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Thanks for posting this. And yes indeed, comparison between "Per Capita" and "Total" for a selected country is not always possible. So, quickly put your idea into practice, which one can view as Image here or download as PDF.

Bernard Lebelle

I've seen a similar graph earlier this summer in the New York Times on music sales per type of media storage (LPs, cassette, CD..).

It can be viewed here : http://www.nytimes.com/imagepages/2009/08/01/opinion/01blow.ready.html

Kaiser, I agree with you on the major drawback of having an accurate perception of the eovlution trend for a given element. I've tried to replicate it a business contexte but this led to more confusion than good.


Worth mentioning: Not only does it aid with composition but arranging the plots alphabetically also helps you to find specific countries' data easily.


For obvious reasons, data from Ukraine and Russian Federation and so on starts from nothing at around 1990 (and makes up quite a large chunk, particularly for the 'Total CO2 Emissions' side) leaving me to wonder what happened before then? There is no USSR/CCCP entry and 'Other' isn't huge before and suddenly shrinks after 1990 to compensate. It would be interesting to compare with China, for instance, as a similar communist state. I guess this kind of graph must help to show up such missing data?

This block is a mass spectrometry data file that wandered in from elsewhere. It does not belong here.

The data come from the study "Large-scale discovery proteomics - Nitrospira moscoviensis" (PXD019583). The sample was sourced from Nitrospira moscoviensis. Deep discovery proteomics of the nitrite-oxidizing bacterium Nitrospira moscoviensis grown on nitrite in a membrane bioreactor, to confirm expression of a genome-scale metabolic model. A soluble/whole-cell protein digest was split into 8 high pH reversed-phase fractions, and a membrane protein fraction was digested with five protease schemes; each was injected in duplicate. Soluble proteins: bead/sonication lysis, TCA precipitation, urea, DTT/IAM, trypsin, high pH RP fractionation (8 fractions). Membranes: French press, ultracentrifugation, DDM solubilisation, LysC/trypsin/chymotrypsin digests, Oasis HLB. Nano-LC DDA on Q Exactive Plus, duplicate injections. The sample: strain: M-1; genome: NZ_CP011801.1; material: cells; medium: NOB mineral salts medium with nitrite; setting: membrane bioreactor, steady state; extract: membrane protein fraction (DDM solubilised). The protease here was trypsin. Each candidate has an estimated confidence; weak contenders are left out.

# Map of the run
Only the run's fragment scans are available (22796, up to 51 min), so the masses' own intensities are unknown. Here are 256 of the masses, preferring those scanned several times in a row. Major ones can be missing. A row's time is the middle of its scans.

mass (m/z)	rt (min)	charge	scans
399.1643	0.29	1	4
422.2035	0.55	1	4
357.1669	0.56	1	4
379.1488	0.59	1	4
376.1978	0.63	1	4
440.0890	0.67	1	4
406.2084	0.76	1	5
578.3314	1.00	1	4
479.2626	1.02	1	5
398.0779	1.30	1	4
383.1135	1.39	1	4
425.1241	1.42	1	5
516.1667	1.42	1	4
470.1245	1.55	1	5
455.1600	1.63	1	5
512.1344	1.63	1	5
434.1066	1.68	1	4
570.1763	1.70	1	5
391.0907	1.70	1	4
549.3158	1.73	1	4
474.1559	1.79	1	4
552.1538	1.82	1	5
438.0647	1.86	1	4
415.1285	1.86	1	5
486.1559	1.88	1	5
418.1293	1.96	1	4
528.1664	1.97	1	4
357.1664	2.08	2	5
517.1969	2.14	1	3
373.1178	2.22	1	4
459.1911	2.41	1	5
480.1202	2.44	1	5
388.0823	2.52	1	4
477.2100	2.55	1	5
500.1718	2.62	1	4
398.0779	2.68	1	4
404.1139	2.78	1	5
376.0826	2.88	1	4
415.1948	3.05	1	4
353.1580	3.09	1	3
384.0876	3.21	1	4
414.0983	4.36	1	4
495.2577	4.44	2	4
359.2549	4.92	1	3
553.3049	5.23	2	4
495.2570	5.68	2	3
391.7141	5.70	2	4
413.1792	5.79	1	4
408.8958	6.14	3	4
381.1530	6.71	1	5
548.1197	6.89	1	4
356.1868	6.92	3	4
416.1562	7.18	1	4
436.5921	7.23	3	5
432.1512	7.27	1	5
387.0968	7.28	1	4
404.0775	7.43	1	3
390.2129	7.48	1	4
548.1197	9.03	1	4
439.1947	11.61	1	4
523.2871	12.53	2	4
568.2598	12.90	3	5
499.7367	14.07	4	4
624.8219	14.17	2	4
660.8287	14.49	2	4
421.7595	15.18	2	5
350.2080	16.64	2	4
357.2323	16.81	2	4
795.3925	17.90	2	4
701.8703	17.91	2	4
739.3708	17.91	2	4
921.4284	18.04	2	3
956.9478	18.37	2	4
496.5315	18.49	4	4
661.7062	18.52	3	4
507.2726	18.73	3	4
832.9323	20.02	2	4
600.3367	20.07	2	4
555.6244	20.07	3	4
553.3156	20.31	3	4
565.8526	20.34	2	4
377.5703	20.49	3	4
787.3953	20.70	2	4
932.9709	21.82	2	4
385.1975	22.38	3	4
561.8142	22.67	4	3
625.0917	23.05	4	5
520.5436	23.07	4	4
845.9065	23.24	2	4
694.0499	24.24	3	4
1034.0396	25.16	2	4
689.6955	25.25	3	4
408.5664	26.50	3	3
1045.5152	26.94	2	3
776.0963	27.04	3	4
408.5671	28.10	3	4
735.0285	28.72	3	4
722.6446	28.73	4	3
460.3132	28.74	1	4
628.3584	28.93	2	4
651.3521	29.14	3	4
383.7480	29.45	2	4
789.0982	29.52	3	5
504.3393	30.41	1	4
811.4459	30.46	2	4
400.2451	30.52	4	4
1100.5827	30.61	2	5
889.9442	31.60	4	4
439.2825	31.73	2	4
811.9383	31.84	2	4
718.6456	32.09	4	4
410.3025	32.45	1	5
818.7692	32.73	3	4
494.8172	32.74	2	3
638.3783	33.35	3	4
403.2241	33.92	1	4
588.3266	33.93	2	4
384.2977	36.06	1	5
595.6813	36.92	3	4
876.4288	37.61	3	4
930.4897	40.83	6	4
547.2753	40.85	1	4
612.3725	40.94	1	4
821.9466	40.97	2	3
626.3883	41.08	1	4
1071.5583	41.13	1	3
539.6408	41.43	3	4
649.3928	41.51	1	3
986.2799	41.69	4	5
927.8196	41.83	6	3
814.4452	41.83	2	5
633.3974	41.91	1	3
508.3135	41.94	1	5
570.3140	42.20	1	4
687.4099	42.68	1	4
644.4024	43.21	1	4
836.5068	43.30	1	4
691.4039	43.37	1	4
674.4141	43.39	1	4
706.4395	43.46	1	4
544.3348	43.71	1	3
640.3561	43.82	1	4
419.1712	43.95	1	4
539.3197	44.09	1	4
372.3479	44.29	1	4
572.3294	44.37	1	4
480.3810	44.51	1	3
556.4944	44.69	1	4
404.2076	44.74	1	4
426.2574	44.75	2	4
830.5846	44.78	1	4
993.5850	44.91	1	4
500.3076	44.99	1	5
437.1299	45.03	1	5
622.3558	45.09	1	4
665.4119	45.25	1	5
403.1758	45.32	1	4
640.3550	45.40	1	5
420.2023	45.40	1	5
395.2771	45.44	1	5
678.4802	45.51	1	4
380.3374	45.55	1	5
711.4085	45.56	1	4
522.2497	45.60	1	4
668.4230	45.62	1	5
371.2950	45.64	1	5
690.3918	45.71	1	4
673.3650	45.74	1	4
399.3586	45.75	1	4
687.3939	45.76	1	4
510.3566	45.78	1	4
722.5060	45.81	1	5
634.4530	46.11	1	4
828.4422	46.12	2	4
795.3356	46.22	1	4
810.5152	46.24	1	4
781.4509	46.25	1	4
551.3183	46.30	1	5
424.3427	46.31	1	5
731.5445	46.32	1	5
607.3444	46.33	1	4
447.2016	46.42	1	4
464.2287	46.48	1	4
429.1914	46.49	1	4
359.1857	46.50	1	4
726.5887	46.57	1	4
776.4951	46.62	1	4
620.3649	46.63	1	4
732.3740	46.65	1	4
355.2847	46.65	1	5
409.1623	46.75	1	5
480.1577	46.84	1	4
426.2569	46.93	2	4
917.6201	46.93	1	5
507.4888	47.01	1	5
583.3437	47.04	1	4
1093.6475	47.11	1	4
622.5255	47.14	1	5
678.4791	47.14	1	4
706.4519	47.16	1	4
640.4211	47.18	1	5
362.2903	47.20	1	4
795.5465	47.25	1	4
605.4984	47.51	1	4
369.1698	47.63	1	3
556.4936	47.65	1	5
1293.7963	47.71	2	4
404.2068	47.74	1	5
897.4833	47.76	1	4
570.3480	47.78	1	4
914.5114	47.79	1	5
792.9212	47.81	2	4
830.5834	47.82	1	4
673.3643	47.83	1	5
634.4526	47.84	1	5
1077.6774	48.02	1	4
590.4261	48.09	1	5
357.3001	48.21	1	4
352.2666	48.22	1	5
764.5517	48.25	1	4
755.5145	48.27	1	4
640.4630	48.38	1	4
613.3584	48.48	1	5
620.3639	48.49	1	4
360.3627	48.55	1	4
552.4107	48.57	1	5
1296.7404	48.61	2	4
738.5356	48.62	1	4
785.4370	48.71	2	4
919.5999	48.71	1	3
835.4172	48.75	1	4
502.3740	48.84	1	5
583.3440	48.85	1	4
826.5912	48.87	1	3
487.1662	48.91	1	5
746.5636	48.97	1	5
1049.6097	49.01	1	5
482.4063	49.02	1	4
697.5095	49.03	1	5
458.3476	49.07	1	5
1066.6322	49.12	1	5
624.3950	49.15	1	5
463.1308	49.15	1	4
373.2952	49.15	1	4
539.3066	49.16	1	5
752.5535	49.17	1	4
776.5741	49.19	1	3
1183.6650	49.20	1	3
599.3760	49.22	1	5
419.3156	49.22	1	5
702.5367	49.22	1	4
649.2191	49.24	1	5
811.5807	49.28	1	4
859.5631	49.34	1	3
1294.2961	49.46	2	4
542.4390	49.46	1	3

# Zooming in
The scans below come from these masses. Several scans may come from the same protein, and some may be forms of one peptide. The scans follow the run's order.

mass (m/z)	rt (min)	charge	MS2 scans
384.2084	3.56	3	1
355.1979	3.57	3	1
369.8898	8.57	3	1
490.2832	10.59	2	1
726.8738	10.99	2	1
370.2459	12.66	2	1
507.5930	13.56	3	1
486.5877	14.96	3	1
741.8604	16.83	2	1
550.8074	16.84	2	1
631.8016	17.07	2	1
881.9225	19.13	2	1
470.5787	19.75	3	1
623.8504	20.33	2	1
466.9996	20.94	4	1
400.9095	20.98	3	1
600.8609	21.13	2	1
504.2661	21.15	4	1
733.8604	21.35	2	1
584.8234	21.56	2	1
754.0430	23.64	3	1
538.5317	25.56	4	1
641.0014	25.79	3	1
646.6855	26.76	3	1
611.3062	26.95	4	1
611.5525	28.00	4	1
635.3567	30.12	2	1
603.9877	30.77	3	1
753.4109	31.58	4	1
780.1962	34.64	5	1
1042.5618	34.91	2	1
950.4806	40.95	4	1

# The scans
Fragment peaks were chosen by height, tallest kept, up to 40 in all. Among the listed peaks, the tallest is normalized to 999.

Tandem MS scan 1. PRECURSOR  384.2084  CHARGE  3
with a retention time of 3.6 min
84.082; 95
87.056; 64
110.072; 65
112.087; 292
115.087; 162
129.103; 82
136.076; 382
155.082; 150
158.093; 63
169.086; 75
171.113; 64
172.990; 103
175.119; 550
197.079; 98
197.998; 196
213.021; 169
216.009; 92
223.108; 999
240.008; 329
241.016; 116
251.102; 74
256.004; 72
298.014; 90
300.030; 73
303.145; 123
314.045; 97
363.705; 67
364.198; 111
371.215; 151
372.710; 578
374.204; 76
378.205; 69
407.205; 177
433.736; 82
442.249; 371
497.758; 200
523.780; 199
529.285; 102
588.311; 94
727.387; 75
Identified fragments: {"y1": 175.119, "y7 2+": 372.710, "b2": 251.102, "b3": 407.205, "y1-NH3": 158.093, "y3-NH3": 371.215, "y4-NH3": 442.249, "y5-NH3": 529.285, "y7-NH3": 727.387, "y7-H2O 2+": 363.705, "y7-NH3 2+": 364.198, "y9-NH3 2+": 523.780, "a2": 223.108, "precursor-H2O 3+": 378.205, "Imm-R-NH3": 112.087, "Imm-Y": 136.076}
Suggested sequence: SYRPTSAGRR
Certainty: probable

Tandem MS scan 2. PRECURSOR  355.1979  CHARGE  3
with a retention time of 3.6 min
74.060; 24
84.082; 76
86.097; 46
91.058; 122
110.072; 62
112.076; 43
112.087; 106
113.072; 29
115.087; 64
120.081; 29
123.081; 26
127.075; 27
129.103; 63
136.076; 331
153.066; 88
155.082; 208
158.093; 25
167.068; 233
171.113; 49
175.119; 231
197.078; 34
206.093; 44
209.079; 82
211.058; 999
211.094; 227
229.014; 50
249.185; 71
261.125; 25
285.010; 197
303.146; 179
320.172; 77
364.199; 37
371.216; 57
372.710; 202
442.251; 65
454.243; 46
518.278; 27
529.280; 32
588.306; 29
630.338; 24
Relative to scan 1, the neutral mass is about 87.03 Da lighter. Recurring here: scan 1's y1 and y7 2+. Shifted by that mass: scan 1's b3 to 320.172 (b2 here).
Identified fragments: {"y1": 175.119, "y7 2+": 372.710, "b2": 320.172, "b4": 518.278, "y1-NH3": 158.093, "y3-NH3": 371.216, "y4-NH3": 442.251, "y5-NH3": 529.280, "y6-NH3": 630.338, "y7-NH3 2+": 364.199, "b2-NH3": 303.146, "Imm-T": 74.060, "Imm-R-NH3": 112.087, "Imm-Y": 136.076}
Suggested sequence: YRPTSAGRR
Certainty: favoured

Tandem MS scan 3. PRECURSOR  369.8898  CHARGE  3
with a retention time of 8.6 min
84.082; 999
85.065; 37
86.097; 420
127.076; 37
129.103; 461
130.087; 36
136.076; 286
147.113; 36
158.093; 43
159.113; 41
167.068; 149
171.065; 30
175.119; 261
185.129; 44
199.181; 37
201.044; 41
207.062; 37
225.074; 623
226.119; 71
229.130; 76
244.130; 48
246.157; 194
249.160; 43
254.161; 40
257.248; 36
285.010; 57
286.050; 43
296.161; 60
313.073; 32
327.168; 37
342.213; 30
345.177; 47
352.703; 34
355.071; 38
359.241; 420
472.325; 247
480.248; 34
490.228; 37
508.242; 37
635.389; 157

Concerning data from "before 1990"... Data for that period do exist. But the graph lists only "official" countries. For some countries, interpolations (Czechoslovakia) can be done based on their share of population, presuming that the live standard (private, industry) was similar. But for the USSR with their many sub-states, this is hardly realistic.


One correction: "Colors are chosen to help readers shift left and right between the per capita data and the aggregate data." Colors represent actually the regions. Red for Asia & Pacific, Yellow for Africa etc.


I like this chart. Inkblots are different but very effective in the comparison sense.


One can now produce these graphs dynamically within the UNEP GEO Data Portal. Just select a variable of your choice and browse to the graph module, select the "Trends" option, and off you go. Here is an example.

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